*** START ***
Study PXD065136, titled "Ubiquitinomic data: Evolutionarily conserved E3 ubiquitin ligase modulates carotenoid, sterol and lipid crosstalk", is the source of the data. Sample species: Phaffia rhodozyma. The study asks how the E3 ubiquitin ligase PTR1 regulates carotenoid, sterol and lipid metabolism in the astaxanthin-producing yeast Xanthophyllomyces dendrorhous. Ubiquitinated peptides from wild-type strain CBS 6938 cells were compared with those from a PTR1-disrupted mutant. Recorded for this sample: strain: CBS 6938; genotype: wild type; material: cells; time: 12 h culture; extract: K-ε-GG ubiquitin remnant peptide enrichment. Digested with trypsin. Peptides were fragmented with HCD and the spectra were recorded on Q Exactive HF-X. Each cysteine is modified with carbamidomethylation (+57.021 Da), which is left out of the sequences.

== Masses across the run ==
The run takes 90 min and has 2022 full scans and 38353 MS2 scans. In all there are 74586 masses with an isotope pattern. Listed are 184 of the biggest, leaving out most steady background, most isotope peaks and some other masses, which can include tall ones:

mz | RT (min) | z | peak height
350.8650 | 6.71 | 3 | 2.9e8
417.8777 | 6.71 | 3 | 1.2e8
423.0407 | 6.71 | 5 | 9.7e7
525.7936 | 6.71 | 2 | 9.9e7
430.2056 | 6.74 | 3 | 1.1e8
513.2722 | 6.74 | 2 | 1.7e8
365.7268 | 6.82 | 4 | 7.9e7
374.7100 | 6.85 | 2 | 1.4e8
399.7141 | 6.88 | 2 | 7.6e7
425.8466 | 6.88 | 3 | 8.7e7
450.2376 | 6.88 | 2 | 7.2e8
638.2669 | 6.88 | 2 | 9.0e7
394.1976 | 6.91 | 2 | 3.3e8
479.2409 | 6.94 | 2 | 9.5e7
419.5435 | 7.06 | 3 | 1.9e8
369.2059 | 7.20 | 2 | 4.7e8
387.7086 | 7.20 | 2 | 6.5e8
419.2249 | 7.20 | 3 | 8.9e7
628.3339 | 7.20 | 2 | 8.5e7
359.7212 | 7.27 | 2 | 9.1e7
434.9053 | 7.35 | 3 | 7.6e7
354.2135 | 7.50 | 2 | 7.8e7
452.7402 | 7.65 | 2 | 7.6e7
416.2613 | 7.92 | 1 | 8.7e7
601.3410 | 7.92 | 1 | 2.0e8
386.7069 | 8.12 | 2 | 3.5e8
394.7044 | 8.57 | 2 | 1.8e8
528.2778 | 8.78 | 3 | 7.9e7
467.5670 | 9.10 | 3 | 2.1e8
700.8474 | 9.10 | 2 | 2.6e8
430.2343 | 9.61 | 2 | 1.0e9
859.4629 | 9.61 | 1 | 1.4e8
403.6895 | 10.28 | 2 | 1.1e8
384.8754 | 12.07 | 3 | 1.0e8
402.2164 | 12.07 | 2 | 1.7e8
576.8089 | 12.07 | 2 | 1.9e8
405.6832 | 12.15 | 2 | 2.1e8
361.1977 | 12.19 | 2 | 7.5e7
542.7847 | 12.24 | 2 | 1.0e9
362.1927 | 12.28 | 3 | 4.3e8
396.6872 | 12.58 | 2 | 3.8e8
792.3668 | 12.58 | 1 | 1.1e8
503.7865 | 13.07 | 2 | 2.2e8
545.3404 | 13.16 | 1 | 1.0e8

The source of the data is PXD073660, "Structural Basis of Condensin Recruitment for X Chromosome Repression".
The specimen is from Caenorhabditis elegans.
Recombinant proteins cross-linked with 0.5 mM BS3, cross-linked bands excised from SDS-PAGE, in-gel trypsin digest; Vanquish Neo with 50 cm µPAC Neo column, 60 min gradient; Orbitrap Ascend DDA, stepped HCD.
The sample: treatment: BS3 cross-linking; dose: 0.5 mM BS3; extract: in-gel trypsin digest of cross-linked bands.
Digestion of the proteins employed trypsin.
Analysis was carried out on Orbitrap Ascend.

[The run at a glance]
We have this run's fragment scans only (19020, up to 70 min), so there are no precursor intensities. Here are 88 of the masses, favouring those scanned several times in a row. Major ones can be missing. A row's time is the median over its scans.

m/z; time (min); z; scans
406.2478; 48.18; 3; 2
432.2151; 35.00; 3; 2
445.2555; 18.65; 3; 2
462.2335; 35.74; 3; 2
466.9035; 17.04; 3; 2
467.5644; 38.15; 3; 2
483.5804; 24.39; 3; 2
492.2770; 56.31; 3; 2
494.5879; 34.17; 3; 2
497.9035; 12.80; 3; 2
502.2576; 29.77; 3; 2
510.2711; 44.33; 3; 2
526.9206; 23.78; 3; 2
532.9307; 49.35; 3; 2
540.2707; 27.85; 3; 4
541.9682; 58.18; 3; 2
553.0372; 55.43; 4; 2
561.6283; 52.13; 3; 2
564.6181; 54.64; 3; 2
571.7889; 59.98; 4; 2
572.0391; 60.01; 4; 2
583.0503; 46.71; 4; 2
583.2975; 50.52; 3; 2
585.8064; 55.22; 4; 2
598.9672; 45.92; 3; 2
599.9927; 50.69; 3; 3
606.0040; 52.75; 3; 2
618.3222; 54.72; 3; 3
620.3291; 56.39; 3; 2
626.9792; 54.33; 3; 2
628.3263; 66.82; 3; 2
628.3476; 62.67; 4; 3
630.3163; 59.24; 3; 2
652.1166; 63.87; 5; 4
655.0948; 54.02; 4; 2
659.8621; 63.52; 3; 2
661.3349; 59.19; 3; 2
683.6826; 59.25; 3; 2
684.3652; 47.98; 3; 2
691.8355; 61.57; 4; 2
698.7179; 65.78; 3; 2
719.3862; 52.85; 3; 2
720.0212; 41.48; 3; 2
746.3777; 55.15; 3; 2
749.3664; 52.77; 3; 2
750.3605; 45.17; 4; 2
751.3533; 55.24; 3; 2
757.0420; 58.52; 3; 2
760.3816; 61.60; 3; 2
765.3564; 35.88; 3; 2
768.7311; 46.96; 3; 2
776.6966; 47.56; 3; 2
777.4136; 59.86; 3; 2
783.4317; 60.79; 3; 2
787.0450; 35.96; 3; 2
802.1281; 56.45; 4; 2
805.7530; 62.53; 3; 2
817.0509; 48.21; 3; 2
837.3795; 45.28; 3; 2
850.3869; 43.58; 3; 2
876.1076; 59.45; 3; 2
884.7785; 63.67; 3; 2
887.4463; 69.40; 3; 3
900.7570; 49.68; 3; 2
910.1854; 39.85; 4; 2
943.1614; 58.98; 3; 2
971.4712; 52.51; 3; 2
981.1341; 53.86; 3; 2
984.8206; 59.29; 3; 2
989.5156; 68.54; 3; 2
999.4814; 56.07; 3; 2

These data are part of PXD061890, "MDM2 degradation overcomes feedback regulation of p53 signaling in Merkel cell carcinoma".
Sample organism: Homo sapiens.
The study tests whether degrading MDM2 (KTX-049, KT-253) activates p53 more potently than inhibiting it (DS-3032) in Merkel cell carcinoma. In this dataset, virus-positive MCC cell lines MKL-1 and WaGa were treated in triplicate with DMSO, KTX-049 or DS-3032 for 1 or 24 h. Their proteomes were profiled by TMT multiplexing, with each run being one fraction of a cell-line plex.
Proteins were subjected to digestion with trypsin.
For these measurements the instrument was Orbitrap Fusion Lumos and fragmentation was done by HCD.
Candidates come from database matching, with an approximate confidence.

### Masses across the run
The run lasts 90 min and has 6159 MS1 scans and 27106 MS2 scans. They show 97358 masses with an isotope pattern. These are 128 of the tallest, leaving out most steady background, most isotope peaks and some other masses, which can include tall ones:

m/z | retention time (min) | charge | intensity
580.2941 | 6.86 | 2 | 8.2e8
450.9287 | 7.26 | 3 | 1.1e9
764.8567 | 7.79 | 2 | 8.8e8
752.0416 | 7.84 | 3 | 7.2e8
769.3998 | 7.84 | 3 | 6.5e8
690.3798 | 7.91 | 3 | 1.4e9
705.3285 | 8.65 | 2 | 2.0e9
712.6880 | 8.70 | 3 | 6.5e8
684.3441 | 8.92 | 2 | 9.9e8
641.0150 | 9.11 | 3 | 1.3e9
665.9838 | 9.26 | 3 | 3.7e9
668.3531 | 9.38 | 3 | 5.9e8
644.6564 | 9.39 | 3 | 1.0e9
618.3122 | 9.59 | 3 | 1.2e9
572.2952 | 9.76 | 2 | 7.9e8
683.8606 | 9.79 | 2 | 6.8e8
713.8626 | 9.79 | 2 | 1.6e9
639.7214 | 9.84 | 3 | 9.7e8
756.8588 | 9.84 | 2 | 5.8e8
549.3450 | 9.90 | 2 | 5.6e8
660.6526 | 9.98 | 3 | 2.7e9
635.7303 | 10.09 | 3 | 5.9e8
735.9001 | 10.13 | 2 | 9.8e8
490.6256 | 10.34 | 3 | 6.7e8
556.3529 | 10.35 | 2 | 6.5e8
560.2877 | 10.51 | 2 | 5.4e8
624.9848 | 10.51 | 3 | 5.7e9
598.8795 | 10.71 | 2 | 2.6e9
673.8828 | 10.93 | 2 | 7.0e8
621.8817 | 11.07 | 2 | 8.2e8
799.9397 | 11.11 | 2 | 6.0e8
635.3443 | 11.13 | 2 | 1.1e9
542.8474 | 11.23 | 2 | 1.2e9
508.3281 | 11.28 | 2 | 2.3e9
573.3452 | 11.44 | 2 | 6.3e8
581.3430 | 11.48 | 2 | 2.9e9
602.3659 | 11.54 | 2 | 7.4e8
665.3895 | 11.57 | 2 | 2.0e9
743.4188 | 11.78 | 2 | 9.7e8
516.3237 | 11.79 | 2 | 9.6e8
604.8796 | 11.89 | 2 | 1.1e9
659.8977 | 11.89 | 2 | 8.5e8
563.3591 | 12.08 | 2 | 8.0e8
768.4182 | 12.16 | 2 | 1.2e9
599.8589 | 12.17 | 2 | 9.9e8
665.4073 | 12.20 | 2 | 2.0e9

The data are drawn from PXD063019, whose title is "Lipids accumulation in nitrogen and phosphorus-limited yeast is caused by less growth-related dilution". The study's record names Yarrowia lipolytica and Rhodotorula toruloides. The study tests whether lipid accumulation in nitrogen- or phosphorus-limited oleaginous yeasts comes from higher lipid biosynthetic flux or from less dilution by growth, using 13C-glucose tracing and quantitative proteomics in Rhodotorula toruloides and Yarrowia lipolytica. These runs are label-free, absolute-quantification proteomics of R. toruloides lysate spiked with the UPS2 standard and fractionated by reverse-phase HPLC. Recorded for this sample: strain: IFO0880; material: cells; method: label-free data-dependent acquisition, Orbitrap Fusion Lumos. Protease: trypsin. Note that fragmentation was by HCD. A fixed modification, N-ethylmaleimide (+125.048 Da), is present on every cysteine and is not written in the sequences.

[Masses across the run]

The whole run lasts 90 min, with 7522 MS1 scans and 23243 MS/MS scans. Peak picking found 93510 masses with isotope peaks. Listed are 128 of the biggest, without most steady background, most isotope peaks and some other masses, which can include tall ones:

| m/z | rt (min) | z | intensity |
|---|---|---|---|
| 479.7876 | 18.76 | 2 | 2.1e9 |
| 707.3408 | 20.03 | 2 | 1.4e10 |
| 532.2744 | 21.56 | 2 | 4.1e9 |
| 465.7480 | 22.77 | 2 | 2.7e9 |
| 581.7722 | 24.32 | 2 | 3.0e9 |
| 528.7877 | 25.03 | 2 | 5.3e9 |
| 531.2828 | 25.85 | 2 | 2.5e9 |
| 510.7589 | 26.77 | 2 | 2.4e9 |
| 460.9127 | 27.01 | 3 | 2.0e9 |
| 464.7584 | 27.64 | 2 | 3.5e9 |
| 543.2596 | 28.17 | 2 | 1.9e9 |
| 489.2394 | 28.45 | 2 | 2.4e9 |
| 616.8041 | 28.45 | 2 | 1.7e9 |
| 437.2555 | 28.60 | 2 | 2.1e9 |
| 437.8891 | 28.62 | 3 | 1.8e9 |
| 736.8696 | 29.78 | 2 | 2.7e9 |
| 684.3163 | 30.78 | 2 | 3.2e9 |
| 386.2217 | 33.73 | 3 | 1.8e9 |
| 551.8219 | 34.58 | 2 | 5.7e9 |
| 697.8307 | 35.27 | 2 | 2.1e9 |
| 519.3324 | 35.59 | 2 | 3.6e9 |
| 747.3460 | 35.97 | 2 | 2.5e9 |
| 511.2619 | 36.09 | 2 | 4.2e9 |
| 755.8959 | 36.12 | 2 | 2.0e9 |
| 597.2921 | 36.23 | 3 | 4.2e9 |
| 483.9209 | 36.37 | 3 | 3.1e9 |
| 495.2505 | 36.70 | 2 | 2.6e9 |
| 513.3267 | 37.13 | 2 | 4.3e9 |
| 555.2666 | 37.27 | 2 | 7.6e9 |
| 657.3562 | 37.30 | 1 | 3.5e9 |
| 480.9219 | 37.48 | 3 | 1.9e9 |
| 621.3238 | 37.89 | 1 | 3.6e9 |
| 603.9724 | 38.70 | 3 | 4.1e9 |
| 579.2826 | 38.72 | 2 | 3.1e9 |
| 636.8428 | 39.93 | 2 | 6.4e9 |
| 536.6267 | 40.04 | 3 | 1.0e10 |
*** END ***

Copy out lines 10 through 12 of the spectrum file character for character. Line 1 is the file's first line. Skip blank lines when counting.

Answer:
513.2722 | 6.74 | 2 | 1.7e8
365.7268 | 6.82 | 4 | 7.9e7
374.7100 | 6.85 | 2 | 1.4e8